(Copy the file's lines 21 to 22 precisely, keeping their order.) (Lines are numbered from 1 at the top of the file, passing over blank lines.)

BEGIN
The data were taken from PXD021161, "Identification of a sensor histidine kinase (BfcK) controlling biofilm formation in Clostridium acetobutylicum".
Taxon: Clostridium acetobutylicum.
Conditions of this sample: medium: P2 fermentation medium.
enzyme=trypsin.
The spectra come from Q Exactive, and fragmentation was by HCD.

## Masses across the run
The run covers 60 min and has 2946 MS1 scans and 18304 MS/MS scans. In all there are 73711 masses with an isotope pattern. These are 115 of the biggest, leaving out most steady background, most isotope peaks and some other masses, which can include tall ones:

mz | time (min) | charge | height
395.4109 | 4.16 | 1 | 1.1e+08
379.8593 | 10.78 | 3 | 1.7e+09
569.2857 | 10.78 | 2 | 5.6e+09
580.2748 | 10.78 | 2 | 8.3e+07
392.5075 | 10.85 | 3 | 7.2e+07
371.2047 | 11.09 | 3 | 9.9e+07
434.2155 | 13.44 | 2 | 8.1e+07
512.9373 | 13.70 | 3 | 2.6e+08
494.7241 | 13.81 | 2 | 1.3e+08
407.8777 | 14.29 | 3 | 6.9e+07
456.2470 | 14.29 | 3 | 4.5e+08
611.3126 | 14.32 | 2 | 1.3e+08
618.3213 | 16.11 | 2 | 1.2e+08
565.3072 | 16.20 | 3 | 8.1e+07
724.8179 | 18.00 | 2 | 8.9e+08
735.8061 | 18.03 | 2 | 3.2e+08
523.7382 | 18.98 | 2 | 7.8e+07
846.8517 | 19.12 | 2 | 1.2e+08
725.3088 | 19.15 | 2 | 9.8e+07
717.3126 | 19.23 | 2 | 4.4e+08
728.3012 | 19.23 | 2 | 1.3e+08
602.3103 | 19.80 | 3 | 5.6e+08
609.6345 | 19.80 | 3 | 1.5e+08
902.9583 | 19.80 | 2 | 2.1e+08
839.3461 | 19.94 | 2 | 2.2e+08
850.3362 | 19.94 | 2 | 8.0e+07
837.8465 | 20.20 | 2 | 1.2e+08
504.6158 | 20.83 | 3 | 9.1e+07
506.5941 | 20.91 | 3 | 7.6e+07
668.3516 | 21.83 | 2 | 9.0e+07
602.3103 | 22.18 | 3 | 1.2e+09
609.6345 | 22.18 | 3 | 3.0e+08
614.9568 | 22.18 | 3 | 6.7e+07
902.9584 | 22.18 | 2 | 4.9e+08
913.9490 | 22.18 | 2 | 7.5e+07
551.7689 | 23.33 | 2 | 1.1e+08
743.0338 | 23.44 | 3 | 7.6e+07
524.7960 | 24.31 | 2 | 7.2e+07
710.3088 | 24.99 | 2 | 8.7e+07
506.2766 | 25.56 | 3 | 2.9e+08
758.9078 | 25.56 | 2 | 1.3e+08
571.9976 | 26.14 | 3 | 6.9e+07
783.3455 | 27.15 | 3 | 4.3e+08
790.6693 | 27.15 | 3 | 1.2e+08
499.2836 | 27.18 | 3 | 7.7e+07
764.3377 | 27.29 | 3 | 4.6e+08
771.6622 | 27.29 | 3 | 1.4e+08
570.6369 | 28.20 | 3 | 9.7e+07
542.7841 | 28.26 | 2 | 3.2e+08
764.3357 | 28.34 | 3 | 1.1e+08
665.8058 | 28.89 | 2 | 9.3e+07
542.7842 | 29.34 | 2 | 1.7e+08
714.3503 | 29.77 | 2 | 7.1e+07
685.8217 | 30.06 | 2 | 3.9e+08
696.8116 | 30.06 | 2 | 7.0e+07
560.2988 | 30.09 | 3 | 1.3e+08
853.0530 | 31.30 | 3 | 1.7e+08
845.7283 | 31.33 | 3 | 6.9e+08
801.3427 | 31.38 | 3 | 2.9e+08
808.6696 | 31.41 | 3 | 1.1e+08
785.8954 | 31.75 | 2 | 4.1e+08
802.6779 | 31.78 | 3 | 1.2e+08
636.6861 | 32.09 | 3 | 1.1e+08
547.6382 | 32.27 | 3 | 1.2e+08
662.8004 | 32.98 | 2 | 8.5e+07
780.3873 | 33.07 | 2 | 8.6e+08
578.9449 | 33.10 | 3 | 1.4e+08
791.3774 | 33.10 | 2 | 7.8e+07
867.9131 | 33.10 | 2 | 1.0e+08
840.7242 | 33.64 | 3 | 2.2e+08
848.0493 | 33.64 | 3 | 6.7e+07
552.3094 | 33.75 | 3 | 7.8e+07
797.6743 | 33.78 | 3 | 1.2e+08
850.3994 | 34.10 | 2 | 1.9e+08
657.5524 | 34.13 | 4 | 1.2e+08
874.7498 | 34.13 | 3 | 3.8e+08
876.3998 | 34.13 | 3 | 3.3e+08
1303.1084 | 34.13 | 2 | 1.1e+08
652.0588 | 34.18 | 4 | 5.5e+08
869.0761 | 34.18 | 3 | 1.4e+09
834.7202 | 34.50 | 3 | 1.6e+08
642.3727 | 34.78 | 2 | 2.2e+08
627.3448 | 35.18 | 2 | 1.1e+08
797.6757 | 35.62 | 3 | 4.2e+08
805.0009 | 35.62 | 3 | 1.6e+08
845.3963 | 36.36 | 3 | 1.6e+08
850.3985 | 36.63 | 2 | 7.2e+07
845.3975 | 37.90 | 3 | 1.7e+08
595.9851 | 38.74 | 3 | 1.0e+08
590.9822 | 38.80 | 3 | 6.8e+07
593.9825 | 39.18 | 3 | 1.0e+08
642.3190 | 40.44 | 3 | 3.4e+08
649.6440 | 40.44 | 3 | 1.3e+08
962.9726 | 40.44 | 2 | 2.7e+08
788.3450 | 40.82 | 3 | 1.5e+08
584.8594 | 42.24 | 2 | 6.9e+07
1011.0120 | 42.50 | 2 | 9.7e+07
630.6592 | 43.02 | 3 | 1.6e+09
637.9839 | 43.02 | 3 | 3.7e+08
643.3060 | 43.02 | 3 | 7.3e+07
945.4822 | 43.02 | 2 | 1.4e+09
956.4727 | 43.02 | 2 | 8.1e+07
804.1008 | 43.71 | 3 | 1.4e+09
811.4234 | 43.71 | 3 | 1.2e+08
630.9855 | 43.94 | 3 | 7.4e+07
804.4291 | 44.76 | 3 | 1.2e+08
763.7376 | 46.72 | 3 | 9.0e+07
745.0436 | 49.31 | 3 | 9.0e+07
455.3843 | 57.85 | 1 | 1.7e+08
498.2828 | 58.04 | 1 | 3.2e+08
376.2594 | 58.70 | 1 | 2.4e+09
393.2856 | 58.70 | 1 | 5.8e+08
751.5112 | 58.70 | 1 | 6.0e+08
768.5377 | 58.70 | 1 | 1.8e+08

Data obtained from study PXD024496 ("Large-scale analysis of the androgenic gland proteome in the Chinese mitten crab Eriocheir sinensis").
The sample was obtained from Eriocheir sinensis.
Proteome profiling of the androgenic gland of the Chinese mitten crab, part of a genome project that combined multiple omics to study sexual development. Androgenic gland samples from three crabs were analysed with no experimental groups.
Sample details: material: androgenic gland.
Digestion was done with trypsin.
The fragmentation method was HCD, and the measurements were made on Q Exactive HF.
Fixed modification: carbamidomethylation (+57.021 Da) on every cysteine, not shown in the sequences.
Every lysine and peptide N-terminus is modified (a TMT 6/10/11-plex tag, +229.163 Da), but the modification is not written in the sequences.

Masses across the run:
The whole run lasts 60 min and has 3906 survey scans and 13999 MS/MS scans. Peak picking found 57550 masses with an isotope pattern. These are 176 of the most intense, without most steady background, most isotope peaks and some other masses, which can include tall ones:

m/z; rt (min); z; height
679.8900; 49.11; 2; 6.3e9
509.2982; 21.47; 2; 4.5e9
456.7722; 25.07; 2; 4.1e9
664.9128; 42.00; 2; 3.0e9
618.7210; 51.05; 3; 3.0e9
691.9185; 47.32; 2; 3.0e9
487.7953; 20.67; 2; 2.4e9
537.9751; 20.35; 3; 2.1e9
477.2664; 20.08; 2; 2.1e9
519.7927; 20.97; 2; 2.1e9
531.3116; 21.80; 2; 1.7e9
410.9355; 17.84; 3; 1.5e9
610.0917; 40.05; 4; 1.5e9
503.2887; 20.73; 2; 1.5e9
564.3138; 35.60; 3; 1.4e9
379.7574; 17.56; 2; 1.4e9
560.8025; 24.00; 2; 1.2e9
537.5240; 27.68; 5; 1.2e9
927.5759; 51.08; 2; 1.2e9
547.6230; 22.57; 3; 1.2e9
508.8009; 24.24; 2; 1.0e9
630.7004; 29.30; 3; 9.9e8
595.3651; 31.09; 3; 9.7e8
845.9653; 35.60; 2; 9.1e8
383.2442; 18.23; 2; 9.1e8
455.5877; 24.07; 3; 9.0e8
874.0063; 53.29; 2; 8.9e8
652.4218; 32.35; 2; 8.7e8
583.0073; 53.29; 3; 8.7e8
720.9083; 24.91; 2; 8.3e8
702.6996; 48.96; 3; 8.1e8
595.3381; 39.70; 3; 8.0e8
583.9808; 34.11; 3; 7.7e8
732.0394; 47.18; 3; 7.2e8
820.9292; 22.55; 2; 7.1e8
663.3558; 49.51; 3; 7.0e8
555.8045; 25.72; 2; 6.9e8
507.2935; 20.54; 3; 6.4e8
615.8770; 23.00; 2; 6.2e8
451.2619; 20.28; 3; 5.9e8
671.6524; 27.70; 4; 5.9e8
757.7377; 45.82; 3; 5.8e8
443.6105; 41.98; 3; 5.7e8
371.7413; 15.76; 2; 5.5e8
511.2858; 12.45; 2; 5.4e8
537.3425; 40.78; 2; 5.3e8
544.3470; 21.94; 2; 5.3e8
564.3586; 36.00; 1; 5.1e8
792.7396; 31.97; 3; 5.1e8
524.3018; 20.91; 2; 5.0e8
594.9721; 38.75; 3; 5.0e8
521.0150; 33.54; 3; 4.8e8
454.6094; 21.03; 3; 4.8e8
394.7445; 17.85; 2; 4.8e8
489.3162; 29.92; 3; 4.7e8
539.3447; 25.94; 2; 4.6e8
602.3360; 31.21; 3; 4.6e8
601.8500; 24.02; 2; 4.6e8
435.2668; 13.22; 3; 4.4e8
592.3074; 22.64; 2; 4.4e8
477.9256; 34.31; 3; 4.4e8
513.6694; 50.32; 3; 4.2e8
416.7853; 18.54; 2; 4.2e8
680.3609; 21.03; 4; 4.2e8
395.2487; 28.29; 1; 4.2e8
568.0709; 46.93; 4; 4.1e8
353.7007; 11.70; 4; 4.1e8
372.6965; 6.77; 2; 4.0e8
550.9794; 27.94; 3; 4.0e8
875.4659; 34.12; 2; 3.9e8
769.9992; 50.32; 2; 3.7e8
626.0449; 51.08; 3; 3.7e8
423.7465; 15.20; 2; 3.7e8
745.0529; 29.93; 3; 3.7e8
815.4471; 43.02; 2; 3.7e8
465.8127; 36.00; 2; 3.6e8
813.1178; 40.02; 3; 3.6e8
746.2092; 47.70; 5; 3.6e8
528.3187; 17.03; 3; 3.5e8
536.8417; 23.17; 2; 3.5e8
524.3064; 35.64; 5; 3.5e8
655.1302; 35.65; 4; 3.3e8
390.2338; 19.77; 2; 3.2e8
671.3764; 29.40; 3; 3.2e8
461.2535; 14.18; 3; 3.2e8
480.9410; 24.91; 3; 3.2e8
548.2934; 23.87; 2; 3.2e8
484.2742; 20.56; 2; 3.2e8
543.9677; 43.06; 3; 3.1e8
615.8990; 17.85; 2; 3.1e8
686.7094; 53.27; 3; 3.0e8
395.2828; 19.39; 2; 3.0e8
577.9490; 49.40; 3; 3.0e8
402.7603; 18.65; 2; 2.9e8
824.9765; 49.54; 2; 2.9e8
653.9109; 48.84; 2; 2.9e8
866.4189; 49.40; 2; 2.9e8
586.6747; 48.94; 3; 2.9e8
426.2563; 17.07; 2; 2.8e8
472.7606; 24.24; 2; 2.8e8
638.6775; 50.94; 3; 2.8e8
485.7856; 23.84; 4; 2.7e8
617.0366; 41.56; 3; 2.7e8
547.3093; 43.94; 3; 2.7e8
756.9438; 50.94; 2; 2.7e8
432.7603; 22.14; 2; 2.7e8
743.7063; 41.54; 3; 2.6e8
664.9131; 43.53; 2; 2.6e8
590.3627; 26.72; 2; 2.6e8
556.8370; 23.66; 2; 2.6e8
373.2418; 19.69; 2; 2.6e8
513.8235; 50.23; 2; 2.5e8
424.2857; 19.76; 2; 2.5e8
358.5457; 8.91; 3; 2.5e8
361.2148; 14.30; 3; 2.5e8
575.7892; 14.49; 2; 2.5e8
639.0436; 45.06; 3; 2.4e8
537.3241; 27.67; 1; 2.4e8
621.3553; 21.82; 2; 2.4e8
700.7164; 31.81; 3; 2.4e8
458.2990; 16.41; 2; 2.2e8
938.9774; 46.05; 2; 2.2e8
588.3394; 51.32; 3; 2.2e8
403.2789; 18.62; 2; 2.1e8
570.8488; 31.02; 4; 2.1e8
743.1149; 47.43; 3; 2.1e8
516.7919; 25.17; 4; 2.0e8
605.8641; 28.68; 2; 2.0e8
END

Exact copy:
618.3213 | 16.11 | 2 | 1.2e+08
565.3072 | 16.20 | 3 | 8.1e+07